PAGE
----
VeryWellMind reports that one-third of their readers find clutter overwhelming. So whether it be folding laundry, cleaning off that chair (the one where your not-quite-dirty-not-quite-clean clothing lives), or wiping down your bathroom sink, a lil’ tidying up puts my mind at ease before hopping into bed. Plus, we introverts like a clutter-free environment — organizing makes us happy. Try it — you’ll see.
5. Going offline: Eliminate anxiety triggers late at night.
Of course, the better answer would be to put your phone — and any other electronics — down at least 30 minutes before bed. It’s an important part of sleep hygiene; the blue light devices emit don’t promote sleep. But in today’s digital society, ignoring your phone is not necessarily an easy thing to do. So instead, my advice for anxious introverts is to start slow by getting off the internet 30 minutes to one hour before bedtime.
What purpose does this serve? The internet can be silly and entertaining — I’d be lying if I said I didn’t find myself awake at three in the morning watching TikToks from time to time — but it can also induce anxiety. For those who find themselves easily triggered, surfing social media or browsing the web late at night isn’t the best idea (uhm, please do not ever do a deep dive into conspiracy theories if you want to get a good night’s rest).
That’s why I recommend doing a soft unplug pre-bedtime. Disconnect from the internet and put your phone on Airplane Mode. Doing so prevents you from getting sucked into a Reddit rabbit hole and helps you break what Cleveland Clinic refers to as “doomscrolling” habits. It also means that no one can call or text you — talk about peace.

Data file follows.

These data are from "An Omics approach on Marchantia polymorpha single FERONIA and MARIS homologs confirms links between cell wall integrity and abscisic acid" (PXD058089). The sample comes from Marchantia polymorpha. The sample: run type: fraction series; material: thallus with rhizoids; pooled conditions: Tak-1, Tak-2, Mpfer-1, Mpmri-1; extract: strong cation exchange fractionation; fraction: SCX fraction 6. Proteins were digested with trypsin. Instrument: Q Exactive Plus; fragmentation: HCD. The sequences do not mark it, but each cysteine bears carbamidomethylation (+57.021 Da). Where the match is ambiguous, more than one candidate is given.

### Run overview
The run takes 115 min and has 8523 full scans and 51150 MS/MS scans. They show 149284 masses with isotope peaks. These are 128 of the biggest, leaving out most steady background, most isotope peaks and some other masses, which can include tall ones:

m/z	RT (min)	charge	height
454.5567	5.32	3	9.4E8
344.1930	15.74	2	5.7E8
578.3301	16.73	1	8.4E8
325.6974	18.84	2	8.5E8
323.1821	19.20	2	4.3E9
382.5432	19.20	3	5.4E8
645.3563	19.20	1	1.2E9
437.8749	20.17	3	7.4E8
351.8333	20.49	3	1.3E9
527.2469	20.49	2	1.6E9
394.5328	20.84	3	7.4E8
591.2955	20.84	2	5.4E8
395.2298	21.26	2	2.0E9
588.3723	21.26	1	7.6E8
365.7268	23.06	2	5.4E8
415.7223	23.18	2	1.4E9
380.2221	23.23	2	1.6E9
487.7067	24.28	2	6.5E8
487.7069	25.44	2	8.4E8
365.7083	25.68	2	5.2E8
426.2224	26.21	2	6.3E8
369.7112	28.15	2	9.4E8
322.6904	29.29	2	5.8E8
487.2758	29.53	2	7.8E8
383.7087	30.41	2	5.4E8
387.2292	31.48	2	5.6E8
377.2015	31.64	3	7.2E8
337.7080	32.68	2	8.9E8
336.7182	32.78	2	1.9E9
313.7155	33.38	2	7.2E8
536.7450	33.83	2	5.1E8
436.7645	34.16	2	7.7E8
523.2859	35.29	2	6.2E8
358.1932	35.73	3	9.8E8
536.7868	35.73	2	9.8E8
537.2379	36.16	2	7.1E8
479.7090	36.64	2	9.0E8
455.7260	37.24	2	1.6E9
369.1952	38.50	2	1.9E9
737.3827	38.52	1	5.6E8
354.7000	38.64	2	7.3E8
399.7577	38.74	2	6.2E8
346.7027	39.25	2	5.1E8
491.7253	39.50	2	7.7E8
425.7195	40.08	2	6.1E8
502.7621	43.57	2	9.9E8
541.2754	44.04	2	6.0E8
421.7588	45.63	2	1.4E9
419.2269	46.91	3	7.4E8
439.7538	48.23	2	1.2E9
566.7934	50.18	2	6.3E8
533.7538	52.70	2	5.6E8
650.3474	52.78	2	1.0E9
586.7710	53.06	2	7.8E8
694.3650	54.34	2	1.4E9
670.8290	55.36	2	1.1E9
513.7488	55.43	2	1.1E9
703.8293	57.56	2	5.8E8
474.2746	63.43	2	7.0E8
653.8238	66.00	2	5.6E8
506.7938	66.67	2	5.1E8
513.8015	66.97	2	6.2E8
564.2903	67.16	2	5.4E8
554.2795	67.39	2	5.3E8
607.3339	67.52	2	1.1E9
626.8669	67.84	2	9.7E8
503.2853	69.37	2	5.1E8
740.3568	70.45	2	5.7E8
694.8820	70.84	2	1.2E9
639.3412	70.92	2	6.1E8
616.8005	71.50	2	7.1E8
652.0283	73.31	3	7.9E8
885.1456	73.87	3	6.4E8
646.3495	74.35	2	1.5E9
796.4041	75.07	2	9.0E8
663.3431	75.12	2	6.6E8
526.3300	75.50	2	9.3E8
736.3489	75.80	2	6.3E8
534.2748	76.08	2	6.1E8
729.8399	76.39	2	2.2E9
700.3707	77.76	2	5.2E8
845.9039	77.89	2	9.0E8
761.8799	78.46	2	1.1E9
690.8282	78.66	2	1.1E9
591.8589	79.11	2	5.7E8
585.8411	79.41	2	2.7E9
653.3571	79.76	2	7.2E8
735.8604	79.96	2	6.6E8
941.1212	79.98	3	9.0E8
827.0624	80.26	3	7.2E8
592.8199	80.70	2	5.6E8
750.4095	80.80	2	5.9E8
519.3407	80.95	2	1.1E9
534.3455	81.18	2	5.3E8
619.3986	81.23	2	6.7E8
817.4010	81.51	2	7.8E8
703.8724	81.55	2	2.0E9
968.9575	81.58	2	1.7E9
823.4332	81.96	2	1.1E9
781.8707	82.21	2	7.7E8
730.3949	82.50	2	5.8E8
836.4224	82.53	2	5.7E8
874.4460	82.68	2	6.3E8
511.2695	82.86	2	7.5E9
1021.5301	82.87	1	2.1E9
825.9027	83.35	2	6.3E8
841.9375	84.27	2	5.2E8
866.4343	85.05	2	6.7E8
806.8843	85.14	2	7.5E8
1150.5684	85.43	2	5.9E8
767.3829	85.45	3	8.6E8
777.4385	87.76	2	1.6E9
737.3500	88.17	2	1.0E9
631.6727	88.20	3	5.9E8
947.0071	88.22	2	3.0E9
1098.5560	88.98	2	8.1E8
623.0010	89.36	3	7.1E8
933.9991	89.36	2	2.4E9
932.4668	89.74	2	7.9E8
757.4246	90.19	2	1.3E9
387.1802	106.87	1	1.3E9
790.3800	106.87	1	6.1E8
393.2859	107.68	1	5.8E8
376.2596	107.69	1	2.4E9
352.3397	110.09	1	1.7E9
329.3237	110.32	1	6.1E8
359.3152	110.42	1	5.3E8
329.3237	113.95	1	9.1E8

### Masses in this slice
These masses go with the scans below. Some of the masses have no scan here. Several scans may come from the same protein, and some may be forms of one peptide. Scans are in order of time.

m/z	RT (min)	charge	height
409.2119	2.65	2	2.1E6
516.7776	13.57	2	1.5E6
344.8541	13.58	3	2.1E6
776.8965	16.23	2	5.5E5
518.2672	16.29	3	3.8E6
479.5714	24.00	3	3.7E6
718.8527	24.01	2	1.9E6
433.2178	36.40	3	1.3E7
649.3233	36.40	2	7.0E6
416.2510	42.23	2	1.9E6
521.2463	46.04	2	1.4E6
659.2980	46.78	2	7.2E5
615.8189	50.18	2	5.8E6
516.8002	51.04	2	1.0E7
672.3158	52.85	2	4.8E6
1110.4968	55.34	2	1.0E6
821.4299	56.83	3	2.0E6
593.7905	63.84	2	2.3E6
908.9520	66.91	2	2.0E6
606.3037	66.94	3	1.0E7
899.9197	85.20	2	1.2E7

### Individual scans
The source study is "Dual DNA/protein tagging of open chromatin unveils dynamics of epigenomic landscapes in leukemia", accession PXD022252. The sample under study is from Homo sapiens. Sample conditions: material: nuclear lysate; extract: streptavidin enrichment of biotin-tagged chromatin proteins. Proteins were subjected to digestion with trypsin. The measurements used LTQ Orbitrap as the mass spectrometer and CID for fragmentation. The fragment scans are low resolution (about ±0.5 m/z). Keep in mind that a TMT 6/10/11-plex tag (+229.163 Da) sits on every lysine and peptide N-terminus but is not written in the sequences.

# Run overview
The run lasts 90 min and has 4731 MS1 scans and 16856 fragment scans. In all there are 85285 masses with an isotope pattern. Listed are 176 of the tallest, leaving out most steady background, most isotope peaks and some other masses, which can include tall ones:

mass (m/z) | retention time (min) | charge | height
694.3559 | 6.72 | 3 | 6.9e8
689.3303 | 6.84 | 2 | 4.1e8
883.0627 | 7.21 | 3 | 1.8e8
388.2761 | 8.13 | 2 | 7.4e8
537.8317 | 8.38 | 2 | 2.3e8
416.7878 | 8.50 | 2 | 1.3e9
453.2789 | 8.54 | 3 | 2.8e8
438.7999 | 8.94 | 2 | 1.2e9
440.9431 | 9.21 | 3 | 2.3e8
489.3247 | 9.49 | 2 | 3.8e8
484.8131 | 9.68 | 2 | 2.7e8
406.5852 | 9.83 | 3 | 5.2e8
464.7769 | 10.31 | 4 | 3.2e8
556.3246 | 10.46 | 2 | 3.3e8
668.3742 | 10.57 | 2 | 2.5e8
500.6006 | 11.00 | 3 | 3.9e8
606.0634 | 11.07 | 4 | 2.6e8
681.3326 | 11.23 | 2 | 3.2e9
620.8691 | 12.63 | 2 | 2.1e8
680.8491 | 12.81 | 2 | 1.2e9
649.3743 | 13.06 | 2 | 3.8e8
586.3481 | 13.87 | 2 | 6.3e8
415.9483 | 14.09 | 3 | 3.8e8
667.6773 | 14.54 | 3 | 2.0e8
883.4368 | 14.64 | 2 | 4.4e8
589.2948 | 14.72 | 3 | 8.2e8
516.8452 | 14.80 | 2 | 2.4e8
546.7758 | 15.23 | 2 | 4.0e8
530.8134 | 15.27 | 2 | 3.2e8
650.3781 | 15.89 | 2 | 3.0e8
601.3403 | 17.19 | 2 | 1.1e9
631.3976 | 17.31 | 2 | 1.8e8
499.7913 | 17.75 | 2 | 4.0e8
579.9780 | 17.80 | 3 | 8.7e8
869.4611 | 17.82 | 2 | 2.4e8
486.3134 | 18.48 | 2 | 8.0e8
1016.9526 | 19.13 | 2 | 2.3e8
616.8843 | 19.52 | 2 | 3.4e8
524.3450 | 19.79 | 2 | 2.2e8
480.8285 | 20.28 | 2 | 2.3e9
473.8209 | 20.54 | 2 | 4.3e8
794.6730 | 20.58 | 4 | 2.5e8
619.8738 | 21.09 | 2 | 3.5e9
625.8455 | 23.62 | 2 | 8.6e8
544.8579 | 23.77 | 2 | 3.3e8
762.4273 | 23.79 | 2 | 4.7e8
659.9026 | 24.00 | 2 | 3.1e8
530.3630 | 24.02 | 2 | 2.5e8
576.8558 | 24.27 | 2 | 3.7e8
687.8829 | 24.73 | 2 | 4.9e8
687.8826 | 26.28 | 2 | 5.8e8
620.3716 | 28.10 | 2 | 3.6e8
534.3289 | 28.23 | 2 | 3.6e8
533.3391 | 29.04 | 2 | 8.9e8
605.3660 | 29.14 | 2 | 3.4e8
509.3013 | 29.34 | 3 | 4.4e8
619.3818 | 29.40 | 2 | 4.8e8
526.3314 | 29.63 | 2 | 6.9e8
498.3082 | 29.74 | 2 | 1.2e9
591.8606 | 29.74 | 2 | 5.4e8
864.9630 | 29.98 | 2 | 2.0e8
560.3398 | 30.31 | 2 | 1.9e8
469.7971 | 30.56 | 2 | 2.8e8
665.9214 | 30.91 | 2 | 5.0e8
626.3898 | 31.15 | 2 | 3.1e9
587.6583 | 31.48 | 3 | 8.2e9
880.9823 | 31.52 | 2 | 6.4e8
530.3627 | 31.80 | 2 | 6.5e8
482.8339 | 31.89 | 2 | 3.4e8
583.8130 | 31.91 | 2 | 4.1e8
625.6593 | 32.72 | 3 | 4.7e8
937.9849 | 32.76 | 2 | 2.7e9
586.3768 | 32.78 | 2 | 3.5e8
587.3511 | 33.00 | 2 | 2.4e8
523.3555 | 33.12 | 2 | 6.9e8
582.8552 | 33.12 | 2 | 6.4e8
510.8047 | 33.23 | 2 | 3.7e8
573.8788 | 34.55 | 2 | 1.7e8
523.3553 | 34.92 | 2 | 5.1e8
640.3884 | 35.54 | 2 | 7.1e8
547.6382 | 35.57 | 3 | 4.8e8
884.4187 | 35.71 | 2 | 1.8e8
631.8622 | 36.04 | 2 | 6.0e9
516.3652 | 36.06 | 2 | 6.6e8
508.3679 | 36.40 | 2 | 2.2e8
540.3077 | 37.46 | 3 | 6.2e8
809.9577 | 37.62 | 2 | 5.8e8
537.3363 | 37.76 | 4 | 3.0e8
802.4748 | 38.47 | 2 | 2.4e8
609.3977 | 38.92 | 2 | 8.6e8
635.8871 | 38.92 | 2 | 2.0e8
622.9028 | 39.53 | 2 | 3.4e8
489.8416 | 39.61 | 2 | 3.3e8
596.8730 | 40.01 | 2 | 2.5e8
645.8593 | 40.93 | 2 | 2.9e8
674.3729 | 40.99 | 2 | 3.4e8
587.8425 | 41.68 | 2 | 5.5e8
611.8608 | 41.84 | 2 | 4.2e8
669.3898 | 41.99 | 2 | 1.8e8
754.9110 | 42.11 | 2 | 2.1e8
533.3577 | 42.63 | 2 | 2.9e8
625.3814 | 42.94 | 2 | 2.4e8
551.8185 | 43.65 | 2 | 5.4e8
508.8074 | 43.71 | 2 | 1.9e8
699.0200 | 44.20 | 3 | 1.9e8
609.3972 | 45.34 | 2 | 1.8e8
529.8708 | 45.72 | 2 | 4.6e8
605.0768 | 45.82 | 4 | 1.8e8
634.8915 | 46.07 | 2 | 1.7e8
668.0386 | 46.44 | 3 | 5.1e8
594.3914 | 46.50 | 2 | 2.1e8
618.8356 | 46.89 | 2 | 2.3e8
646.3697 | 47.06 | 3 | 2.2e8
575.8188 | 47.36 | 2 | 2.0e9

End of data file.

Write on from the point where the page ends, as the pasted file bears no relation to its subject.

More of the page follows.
If you still need a way to decompress before shutting off the light, try downloading a low-stimulus game that doesn’t require internet access, such as Two Dots or Infinity Loop — personally, my go-to is Bubble Shooter. The goal is to find a game that eases your mind and helps you unwind when it’s time to hit the hay, making it easy to stay offline.
Get Some Sleep, Introverts — You Need It!
Remember, as an introvert, you need to protect your energy, so getting a healthy amount of sleep every night is crucial. Try different bedtime practices to figure out a routine that works for you — for instance, some introverts find sleeping apart from their partner is helpful. It’s a loud world out there for us anxious introverts. While it may require a lil’ extra effort on our end to decompress before bed, it’s so, so worth it.
My fellow anxious introverts, what would you add to this list? I’d love for you to share in the comments below!